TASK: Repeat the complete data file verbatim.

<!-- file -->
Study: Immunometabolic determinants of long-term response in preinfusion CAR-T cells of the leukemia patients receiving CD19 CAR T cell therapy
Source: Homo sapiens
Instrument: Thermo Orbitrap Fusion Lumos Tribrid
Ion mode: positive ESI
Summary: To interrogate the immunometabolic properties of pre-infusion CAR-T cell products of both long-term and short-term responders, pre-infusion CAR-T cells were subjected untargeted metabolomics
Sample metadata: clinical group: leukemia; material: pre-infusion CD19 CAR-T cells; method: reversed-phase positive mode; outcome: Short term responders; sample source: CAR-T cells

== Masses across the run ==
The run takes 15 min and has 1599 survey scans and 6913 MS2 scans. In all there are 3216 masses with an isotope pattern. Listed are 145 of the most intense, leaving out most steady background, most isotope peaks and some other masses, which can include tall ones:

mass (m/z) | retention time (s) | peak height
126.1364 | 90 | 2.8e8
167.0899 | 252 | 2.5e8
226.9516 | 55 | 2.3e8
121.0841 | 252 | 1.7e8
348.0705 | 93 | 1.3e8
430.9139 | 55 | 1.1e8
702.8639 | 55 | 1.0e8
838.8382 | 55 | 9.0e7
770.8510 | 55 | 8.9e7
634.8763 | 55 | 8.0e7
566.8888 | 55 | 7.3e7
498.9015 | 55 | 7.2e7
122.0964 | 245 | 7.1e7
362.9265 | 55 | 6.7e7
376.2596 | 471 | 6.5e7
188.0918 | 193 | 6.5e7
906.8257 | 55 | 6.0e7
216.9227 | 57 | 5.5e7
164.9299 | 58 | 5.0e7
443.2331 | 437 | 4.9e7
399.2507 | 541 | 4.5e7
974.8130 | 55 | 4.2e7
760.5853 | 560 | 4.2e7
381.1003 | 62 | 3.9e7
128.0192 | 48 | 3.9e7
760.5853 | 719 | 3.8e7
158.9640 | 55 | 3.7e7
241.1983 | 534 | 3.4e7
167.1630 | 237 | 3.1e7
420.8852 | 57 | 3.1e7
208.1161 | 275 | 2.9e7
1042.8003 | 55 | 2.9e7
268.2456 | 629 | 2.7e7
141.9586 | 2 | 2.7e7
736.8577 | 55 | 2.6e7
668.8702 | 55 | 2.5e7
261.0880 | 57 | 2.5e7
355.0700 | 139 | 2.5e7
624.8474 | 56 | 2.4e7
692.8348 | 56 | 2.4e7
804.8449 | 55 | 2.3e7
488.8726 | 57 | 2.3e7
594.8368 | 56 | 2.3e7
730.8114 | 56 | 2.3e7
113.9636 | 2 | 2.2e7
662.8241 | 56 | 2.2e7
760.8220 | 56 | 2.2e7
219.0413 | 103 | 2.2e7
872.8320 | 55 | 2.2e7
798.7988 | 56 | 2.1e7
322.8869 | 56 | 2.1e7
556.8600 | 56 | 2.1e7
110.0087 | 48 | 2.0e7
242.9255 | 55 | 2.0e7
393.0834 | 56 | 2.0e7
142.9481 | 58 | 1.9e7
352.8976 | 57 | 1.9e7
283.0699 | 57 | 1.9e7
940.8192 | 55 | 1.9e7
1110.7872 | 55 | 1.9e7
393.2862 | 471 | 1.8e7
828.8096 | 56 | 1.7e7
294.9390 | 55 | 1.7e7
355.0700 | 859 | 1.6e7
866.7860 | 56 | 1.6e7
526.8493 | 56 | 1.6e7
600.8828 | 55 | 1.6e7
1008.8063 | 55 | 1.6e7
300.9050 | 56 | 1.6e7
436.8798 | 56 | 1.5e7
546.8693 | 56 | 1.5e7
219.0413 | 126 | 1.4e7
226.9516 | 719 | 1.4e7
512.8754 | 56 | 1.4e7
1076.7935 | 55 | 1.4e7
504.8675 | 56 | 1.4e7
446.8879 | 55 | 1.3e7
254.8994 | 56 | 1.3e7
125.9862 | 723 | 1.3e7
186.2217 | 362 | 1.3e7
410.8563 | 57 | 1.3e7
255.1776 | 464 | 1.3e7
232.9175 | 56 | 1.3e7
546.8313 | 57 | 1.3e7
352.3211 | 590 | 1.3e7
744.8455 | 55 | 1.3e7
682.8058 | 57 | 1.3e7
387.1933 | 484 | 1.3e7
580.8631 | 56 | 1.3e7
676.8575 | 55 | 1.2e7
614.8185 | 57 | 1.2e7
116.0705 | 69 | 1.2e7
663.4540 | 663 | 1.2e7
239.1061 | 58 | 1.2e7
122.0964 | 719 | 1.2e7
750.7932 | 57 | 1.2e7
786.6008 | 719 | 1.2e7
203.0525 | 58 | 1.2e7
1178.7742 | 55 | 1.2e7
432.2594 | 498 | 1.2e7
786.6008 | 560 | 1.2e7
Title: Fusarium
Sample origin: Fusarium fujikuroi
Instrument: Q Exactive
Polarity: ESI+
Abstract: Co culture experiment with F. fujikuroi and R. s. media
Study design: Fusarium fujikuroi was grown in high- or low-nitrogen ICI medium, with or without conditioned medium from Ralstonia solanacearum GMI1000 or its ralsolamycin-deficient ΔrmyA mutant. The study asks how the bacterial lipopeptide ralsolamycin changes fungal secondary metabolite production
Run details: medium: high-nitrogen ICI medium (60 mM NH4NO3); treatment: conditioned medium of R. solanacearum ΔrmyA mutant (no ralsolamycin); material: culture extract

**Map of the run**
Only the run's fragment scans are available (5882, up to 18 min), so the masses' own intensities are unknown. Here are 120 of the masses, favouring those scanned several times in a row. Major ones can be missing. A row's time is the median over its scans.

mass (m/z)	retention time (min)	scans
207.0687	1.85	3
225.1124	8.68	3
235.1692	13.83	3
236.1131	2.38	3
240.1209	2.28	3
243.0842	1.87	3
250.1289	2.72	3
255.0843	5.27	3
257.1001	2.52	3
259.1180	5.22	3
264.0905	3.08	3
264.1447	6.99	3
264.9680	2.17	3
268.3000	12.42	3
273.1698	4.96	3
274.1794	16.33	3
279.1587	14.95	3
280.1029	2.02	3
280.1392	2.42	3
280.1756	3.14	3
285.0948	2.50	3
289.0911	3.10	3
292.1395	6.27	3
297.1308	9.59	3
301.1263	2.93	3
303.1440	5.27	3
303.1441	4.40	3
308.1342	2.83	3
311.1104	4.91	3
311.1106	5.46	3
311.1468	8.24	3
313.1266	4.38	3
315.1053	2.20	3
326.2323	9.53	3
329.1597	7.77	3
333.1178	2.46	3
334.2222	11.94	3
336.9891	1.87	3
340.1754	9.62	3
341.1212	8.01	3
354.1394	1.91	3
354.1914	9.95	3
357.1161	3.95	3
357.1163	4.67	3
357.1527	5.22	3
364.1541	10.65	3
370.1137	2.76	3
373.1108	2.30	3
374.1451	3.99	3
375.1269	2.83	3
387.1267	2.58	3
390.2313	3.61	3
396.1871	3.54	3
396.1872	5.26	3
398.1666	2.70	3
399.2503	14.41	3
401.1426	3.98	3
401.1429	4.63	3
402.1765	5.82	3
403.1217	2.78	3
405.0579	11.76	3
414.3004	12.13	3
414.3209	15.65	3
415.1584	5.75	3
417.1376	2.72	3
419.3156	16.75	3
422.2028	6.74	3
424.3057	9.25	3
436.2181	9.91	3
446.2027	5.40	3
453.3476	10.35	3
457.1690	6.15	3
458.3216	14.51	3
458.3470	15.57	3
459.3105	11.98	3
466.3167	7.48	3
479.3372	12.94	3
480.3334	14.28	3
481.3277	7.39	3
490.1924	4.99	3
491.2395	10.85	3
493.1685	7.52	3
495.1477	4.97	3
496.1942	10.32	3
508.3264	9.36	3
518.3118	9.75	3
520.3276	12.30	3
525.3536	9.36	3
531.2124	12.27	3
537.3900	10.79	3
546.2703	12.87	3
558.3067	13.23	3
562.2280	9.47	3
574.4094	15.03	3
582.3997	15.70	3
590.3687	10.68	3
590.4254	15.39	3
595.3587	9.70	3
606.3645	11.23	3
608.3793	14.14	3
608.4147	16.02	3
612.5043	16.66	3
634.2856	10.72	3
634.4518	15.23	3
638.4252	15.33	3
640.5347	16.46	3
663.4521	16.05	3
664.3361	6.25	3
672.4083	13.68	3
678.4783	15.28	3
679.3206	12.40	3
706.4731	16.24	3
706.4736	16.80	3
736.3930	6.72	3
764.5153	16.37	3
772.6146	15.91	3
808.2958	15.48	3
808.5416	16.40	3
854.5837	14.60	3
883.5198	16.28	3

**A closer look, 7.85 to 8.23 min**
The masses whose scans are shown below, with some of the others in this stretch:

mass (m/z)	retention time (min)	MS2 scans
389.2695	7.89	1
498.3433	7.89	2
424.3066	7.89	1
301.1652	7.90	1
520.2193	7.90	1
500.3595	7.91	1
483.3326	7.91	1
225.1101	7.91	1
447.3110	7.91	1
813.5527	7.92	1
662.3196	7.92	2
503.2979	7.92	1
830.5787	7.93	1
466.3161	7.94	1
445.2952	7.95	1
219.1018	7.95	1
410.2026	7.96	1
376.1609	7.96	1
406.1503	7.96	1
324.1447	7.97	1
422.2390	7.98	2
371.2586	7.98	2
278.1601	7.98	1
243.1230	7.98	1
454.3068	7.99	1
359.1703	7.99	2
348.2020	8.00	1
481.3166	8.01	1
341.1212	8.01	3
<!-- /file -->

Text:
Study: Immunometabolic determinants of long-term response in preinfusion CAR-T cells of the leukemia patients receiving CD19 CAR T cell therapy
Source: Homo sapiens
Instrument: Thermo Orbitrap Fusion Lumos Tribrid
Ion mode: positive ESI
Summary: To interrogate the immunometabolic properties of pre-infusion CAR-T cell products of both long-term and short-term responders, pre-infusion CAR-T cells were subjected untargeted metabolomics
Sample metadata: clinical group: leukemia; material: pre-infusion CD19 CAR-T cells; method: reversed-phase positive mode; outcome: Short term responders; sample source: CAR-T cells

== Masses across the run ==
The run takes 15 min and has 1599 survey scans and 6913 MS2 scans. In all there are 3216 masses with an isotope pattern. Listed are 145 of the most intense, leaving out most steady background, most isotope peaks and some other masses, which can include tall ones:

mass (m/z) | retention time (s) | peak height
126.1364 | 90 | 2.8e8
167.0899 | 252 | 2.5e8
226.9516 | 55 | 2.3e8
121.0841 | 252 | 1.7e8
348.0705 | 93 | 1.3e8
430.9139 | 55 | 1.1e8
702.8639 | 55 | 1.0e8
838.8382 | 55 | 9.0e7
770.8510 | 55 | 8.9e7
634.8763 | 55 | 8.0e7
566.8888 | 55 | 7.3e7
498.9015 | 55 | 7.2e7
122.0964 | 245 | 7.1e7
362.9265 | 55 | 6.7e7
376.2596 | 471 | 6.5e7
188.0918 | 193 | 6.5e7
906.8257 | 55 | 6.0e7
216.9227 | 57 | 5.5e7
164.9299 | 58 | 5.0e7
443.2331 | 437 | 4.9e7
399.2507 | 541 | 4.5e7
974.8130 | 55 | 4.2e7
760.5853 | 560 | 4.2e7
381.1003 | 62 | 3.9e7
128.0192 | 48 | 3.9e7
760.5853 | 719 | 3.8e7
158.9640 | 55 | 3.7e7
241.1983 | 534 | 3.4e7
167.1630 | 237 | 3.1e7
420.8852 | 57 | 3.1e7
208.1161 | 275 | 2.9e7
1042.8003 | 55 | 2.9e7
268.2456 | 629 | 2.7e7
141.9586 | 2 | 2.7e7
736.8577 | 55 | 2.6e7
668.8702 | 55 | 2.5e7
261.0880 | 57 | 2.5e7
355.0700 | 139 | 2.5e7
624.8474 | 56 | 2.4e7
692.8348 | 56 | 2.4e7
804.8449 | 55 | 2.3e7
488.8726 | 57 | 2.3e7
594.8368 | 56 | 2.3e7
730.8114 | 56 | 2.3e7
113.9636 | 2 | 2.2e7
662.8241 | 56 | 2.2e7
760.8220 | 56 | 2.2e7
219.0413 | 103 | 2.2e7
872.8320 | 55 | 2.2e7
798.7988 | 56 | 2.1e7
322.8869 | 56 | 2.1e7
556.8600 | 56 | 2.1e7
110.0087 | 48 | 2.0e7
242.9255 | 55 | 2.0e7
393.0834 | 56 | 2.0e7
142.9481 | 58 | 1.9e7
352.8976 | 57 | 1.9e7
283.0699 | 57 | 1.9e7
940.8192 | 55 | 1.9e7
1110.7872 | 55 | 1.9e7
393.2862 | 471 | 1.8e7
828.8096 | 56 | 1.7e7
294.9390 | 55 | 1.7e7
355.0700 | 859 | 1.6e7
866.7860 | 56 | 1.6e7
526.8493 | 56 | 1.6e7
600.8828 | 55 | 1.6e7
1008.8063 | 55 | 1.6e7
300.9050 | 56 | 1.6e7
436.8798 | 56 | 1.5e7
546.8693 | 56 | 1.5e7
219.0413 | 126 | 1.4e7
226.9516 | 719 | 1.4e7
512.8754 | 56 | 1.4e7
1076.7935 | 55 | 1.4e7
504.8675 | 56 | 1.4e7
446.8879 | 55 | 1.3e7
254.8994 | 56 | 1.3e7
125.9862 | 723 | 1.3e7
186.2217 | 362 | 1.3e7
410.8563 | 57 | 1.3e7
255.1776 | 464 | 1.3e7
232.9175 | 56 | 1.3e7
546.8313 | 57 | 1.3e7
352.3211 | 590 | 1.3e7
744.8455 | 55 | 1.3e7
682.8058 | 57 | 1.3e7
387.1933 | 484 | 1.3e7
580.8631 | 56 | 1.3e7
676.8575 | 55 | 1.2e7
614.8185 | 57 | 1.2e7
116.0705 | 69 | 1.2e7
663.4540 | 663 | 1.2e7
239.1061 | 58 | 1.2e7
122.0964 | 719 | 1.2e7
750.7932 | 57 | 1.2e7
786.6008 | 719 | 1.2e7
203.0525 | 58 | 1.2e7
1178.7742 | 55 | 1.2e7
432.2594 | 498 | 1.2e7
786.6008 | 560 | 1.2e7
Title: Fusarium
Sample origin: Fusarium fujikuroi
Instrument: Q Exactive
Polarity: ESI+
Abstract: Co culture experiment with F. fujikuroi and R. s. media
Study design: Fusarium fujikuroi was grown in high- or low-nitrogen ICI medium, with or without conditioned medium from Ralstonia solanacearum GMI1000 or its ralsolamycin-deficient ΔrmyA mutant. The study asks how the bacterial lipopeptide ralsolamycin changes fungal secondary metabolite production
Run details: medium: high-nitrogen ICI medium (60 mM NH4NO3); treatment: conditioned medium of R. solanacearum ΔrmyA mutant (no ralsolamycin); material: culture extract

**Map of the run**
Only the run's fragment scans are available (5882, up to 18 min), so the masses' own intensities are unknown. Here are 120 of the masses, favouring those scanned several times in a row. Major ones can be missing. A row's time is the median over its scans.

mass (m/z)	retention time (min)	scans
207.0687	1.85	3
225.1124	8.68	3
235.1692	13.83	3
236.1131	2.38	3
240.1209	2.28	3
243.0842	1.87	3
250.1289	2.72	3
255.0843	5.27	3
257.1001	2.52	3
259.1180	5.22	3
264.0905	3.08	3
264.1447	6.99	3
264.9680	2.17	3
268.3000	12.42	3
273.1698	4.96	3
274.1794	16.33	3
279.1587	14.95	3
280.1029	2.02	3
280.1392	2.42	3
280.1756	3.14	3
285.0948	2.50	3
289.0911	3.10	3
292.1395	6.27	3
297.1308	9.59	3
301.1263	2.93	3
303.1440	5.27	3
303.1441	4.40	3
308.1342	2.83	3
311.1104	4.91	3
311.1106	5.46	3
311.1468	8.24	3
313.1266	4.38	3
315.1053	2.20	3
326.2323	9.53	3
329.1597	7.77	3
333.1178	2.46	3
334.2222	11.94	3
336.9891	1.87	3
340.1754	9.62	3
341.1212	8.01	3
354.1394	1.91	3
354.1914	9.95	3
357.1161	3.95	3
357.1163	4.67	3
357.1527	5.22	3
364.1541	10.65	3
370.1137	2.76	3
373.1108	2.30	3
374.1451	3.99	3
375.1269	2.83	3
387.1267	2.58	3
390.2313	3.61	3
396.1871	3.54	3
396.1872	5.26	3
398.1666	2.70	3
399.2503	14.41	3
401.1426	3.98	3
401.1429	4.63	3
402.1765	5.82	3
403.1217	2.78	3
405.0579	11.76	3
414.3004	12.13	3
414.3209	15.65	3
415.1584	5.75	3
417.1376	2.72	3
419.3156	16.75	3
422.2028	6.74	3
424.3057	9.25	3
436.2181	9.91	3
446.2027	5.40	3
453.3476	10.35	3
457.1690	6.15	3
458.3216	14.51	3
458.3470	15.57	3
459.3105	11.98	3
466.3167	7.48	3
479.3372	12.94	3
480.3334	14.28	3
481.3277	7.39	3
490.1924	4.99	3
491.2395	10.85	3
493.1685	7.52	3
495.1477	4.97	3
496.1942	10.32	3
508.3264	9.36	3
518.3118	9.75	3
520.3276	12.30	3
525.3536	9.36	3
531.2124	12.27	3
537.3900	10.79	3
546.2703	12.87	3
558.3067	13.23	3
562.2280	9.47	3
574.4094	15.03	3
582.3997	15.70	3
590.3687	10.68	3
590.4254	15.39	3
595.3587	9.70	3
606.3645	11.23	3
608.3793	14.14	3
608.4147	16.02	3
612.5043	16.66	3
634.2856	10.72	3
634.4518	15.23	3
638.4252	15.33	3
640.5347	16.46	3
663.4521	16.05	3
664.3361	6.25	3
672.4083	13.68	3
678.4783	15.28	3
679.3206	12.40	3
706.4731	16.24	3
706.4736	16.80	3
736.3930	6.72	3
764.5153	16.37	3
772.6146	15.91	3
808.2958	15.48	3
808.5416	16.40	3
854.5837	14.60	3
883.5198	16.28	3

**A closer look, 7.85 to 8.23 min**
The masses whose scans are shown below, with some of the others in this stretch:

mass (m/z)	retention time (min)	MS2 scans
389.2695	7.89	1
498.3433	7.89	2
424.3066	7.89	1
301.1652	7.90	1
520.2193	7.90	1
500.3595	7.91	1
483.3326	7.91	1
225.1101	7.91	1
447.3110	7.91	1
813.5527	7.92	1
662.3196	7.92	2
503.2979	7.92	1
830.5787	7.93	1
466.3161	7.94	1
445.2952	7.95	1
219.1018	7.95	1
410.2026	7.96	1
376.1609	7.96	1
406.1503	7.96	1
324.1447	7.97	1
422.2390	7.98	2
371.2586	7.98	2
278.1601	7.98	1
243.1230	7.98	1
454.3068	7.99	1
359.1703	7.99	2
348.2020	8.00	1
481.3166	8.01	1
341.1212	8.01	3